NEAL CONAN, HOST:
Since the early years of the AIDS epidemic, talk of a cure became almost taboo. In the past few years, advances in prevention and treatment became increasingly effective. Now some researchers say it's time to shift focus and resources to finding a cure. So why now, what's changed, and how close are we? If you have questions about the search for a cure for HIV/AIDS, give us a call: 800-989-8255. Email us: firstname.lastname@example.org. You can join the conversation on our website as well. That's at npr.org.
Dr. Steven Deeks is a professor of medicine at the University of California, San Francisco, co-chair of the International AIDS Society's working group toward an HIV cure. He's in Washington for the International AIDS conference this week, just across the street. He joins us here in Studio 3A. Thanks for coming across.
DR. STEVEN DEEKS: You're welcome.
CONAN: And until recently, researchers - cure is - I think has been described as the C-word in the HIV context.
DEEKS: Yup. No, things have changed dramatically over the past couple of years.
CONAN: What's changed?
DEEKS: Well, I think there are three things that have happened. One, I think the community, the scientists, clinicians, treatment advocates, patients, have become to realize that the current approach, which involves controlling the virus - not killing the virus but controlling the virus - works great, but there are issues. In order to - for people to live a long time, they have to take these drugs every day, day in, day out, for decades and decades. And for lots of reasons, people - adherence, toxicity, cost - it's just hard for a lot of people to do that.
And so we're thinking that rather than simply controlling the virus, we'd like to go in and kill the virus and get rid of the virus. So that's the first thing. There's a strong motivation to do this. Real quickly, the two other things that have happened have been that the science has advanced to where we think it may be possible. And, of course, there is the so-called proof of concept, Mr. Timothy Brown, the Berlin patient, well-known to many, who underwent a very aggressive bone marrow transplant about five years ago...
CONAN: Nothing to do with his HIV?
DEEKS: No, no. So the - Mr. Brown, the Berlin patient, was doing well on therapy about five years ago, developed leukemia, and underwent a bone marrow transplant that was a little bit unique. And as a consequence, he appears to be cured.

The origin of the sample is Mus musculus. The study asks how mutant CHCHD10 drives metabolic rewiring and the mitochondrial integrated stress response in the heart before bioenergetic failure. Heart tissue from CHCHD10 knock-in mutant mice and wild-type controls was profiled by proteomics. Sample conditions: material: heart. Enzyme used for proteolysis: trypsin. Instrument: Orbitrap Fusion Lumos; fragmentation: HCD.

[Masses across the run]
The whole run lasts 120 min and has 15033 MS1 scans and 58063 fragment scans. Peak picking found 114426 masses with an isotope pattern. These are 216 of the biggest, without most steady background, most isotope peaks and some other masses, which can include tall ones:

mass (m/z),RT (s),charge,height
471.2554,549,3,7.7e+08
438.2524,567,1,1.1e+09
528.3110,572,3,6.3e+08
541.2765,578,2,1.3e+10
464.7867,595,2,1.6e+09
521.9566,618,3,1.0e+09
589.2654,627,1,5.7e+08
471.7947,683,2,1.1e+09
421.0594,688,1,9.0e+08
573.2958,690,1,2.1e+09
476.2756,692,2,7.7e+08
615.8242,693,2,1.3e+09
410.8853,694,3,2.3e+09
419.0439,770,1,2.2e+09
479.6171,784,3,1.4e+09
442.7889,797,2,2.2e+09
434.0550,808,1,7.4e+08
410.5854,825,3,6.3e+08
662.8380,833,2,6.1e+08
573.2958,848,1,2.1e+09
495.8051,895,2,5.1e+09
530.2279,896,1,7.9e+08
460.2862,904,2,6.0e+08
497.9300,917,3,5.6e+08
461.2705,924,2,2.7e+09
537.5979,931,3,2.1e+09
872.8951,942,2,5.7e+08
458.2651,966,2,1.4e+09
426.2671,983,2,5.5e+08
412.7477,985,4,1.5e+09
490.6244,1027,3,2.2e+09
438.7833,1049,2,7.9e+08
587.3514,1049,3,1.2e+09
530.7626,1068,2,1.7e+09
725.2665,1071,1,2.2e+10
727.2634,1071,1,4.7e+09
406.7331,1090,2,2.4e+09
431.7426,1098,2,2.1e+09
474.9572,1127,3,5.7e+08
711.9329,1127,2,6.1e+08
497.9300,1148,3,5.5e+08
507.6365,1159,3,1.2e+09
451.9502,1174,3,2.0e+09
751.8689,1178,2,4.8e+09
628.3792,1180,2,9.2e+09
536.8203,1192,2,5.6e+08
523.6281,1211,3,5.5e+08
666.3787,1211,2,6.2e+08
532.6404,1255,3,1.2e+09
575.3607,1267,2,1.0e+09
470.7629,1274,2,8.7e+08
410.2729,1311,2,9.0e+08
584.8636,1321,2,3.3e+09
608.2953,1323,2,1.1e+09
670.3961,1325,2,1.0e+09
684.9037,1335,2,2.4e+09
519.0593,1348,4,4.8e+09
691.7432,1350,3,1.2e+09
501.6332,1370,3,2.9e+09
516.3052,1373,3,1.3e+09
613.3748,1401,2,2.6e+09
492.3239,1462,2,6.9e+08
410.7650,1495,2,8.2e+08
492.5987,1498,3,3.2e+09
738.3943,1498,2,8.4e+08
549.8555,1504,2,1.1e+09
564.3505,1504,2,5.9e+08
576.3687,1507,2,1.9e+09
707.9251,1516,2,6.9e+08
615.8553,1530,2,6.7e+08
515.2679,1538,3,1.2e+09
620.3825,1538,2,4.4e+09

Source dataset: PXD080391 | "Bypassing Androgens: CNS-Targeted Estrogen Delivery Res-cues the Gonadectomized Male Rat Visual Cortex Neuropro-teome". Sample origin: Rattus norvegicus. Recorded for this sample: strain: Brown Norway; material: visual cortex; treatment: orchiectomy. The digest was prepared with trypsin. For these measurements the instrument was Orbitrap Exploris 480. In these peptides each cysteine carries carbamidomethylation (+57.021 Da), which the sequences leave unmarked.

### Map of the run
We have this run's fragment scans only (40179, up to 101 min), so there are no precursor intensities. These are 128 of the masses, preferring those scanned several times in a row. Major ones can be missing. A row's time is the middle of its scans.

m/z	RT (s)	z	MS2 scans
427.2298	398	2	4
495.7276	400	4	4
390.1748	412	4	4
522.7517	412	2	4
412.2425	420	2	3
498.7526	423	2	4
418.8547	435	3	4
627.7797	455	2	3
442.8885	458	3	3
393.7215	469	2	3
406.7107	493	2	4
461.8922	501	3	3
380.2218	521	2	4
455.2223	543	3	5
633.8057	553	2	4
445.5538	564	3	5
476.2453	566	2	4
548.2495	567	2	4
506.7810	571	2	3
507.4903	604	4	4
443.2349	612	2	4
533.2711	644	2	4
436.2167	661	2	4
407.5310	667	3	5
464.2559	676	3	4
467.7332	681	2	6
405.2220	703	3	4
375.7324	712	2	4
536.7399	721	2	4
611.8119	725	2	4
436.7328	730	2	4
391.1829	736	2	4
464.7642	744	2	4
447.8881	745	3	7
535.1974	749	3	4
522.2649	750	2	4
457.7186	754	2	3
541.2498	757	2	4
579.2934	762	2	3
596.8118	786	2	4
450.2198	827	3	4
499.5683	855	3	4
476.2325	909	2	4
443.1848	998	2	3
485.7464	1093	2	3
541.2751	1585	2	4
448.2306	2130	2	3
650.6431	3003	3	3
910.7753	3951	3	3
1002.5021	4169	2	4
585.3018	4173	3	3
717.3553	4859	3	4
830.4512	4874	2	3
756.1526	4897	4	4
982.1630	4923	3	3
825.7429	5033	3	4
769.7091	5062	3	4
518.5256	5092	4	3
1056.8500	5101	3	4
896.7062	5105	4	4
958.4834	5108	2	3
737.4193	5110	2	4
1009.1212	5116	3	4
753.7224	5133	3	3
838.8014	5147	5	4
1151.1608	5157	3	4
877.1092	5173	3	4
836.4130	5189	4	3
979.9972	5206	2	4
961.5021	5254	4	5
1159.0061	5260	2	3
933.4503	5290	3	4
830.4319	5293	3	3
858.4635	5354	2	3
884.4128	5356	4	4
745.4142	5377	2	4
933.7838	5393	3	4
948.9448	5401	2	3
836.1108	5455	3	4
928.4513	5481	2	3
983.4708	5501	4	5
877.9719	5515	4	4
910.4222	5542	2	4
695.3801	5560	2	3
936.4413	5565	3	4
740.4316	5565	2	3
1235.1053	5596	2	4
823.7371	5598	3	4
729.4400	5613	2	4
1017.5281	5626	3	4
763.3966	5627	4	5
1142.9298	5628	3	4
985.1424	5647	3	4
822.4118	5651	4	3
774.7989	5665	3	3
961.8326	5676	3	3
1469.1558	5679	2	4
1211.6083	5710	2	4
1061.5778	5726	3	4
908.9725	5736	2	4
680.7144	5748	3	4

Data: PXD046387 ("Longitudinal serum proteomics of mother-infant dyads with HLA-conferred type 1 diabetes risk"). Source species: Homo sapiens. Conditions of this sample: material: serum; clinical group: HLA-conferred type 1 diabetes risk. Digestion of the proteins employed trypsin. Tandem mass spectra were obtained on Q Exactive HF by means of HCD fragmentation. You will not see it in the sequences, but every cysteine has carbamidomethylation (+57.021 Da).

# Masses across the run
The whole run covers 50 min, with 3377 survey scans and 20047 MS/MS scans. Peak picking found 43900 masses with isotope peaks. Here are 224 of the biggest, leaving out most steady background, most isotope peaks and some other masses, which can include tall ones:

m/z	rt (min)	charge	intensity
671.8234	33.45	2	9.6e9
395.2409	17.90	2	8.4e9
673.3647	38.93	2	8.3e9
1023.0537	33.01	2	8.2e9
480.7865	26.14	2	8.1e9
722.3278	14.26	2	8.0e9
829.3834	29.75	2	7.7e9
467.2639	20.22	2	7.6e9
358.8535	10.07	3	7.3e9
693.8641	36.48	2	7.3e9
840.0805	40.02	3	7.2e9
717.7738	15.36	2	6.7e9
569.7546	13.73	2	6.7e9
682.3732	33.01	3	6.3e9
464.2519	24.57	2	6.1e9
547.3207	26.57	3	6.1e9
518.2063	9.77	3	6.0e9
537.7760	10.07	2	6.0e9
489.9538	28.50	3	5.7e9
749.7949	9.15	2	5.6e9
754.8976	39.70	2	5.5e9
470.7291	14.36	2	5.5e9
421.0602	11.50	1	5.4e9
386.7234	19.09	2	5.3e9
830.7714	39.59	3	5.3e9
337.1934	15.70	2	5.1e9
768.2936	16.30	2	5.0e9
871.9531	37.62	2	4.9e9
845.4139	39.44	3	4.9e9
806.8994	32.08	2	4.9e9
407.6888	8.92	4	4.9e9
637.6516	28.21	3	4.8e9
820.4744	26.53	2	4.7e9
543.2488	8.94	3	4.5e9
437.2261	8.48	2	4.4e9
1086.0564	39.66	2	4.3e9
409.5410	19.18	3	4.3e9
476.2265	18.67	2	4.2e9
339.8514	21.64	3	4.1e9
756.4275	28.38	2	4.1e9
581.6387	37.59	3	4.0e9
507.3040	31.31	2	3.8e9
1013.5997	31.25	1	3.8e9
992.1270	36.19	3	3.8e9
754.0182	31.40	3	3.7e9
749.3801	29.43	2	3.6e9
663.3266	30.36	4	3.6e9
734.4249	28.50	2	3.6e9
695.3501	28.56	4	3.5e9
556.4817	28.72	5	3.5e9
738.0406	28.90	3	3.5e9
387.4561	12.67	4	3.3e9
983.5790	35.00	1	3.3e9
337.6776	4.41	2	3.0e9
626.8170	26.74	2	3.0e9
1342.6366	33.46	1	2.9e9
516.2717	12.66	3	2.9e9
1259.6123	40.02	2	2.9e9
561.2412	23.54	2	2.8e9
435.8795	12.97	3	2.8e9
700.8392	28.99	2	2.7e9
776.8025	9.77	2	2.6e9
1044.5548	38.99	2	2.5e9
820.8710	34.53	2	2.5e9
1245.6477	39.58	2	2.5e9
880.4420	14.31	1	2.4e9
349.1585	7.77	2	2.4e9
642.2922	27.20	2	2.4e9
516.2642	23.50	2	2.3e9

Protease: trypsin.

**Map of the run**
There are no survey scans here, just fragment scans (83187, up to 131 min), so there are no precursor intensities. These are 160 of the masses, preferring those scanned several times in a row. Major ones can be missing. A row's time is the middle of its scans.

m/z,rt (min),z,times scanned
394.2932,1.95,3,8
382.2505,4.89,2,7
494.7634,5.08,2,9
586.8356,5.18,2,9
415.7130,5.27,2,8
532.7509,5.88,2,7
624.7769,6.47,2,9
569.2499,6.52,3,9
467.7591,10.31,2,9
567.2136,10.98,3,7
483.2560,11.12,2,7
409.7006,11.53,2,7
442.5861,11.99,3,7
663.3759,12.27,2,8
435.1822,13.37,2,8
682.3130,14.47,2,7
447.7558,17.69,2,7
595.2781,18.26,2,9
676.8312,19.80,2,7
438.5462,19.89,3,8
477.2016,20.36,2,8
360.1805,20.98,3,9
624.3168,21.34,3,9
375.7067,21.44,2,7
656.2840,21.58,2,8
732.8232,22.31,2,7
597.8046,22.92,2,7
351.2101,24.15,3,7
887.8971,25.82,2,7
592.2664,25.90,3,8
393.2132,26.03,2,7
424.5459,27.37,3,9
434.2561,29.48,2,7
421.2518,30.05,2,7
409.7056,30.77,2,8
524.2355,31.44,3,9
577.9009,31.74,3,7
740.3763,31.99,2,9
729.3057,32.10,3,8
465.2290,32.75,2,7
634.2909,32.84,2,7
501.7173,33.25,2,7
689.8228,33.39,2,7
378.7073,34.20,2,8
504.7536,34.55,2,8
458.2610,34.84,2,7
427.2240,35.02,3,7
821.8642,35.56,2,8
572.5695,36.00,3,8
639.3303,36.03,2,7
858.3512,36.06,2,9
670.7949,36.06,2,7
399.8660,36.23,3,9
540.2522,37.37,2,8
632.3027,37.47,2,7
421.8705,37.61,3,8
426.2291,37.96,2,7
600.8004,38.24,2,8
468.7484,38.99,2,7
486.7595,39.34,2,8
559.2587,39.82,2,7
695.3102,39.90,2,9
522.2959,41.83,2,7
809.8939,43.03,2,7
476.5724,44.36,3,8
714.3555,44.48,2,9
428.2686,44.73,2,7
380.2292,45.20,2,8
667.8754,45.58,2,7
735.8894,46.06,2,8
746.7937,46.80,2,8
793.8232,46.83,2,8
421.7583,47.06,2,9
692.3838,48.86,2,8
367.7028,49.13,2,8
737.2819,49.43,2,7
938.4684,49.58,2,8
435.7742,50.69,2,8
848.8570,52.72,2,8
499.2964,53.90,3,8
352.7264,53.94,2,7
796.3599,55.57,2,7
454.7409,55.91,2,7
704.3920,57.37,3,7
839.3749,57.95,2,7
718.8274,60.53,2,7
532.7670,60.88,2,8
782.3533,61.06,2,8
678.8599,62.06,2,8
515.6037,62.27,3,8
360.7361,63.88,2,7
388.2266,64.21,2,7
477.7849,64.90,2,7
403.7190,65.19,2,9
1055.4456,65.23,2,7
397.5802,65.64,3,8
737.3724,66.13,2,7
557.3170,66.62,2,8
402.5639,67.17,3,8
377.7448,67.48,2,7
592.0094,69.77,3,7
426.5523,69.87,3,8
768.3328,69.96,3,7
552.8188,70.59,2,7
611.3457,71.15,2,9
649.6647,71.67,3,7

CONAN: And this, again, discovery completely off-kilter from any research that anybody was doing, but it does show promise?
DEEKS: It depends on what you mean by promise. This is not something that's going to happen many times in the future. What Mr. Brown went through was complicated. He almost died on a couple occasions. He was in and out of the hospital for a few years. It's not the kind of thing you want to do for your HIV. It was done for his leukemia. But they just did this little twist in the procedure. Rather than transplanting bone marrow from a typical person, they found bone marrow from these very rare individuals who are naturally resistant to getting HIV. And they transplanted that bone marrow into Mr. Brown. Mr. Brown stopped his drugs. The virus never came back.
CONAN: And there are others - there are two elements to this, as I understand it. There are others who have been found with at least one element, and they seem to be more resistant than most to HIV.
DEEKS: So you're talking now about other transplants?
CONAN: No, not other transplants. People who have this condition naturally.
DEEKS: Oh, yes. No. So there is. And we've known this for a couple of decades now, that there is a small subset, maybe about one in a hundred people, who were born with the capacity not to resist the virus but to control the virus. These people are referred to, unfortunately, as elite controllers. I mean, that's sort of the name that stuck. They sort of are the best in terms of what happens in long-term HIV infection. But they acquire the virus. The virus is there. It can replicate. It's a bad virus, but their immune system somehow takes over and controls it and controls it indefinitely.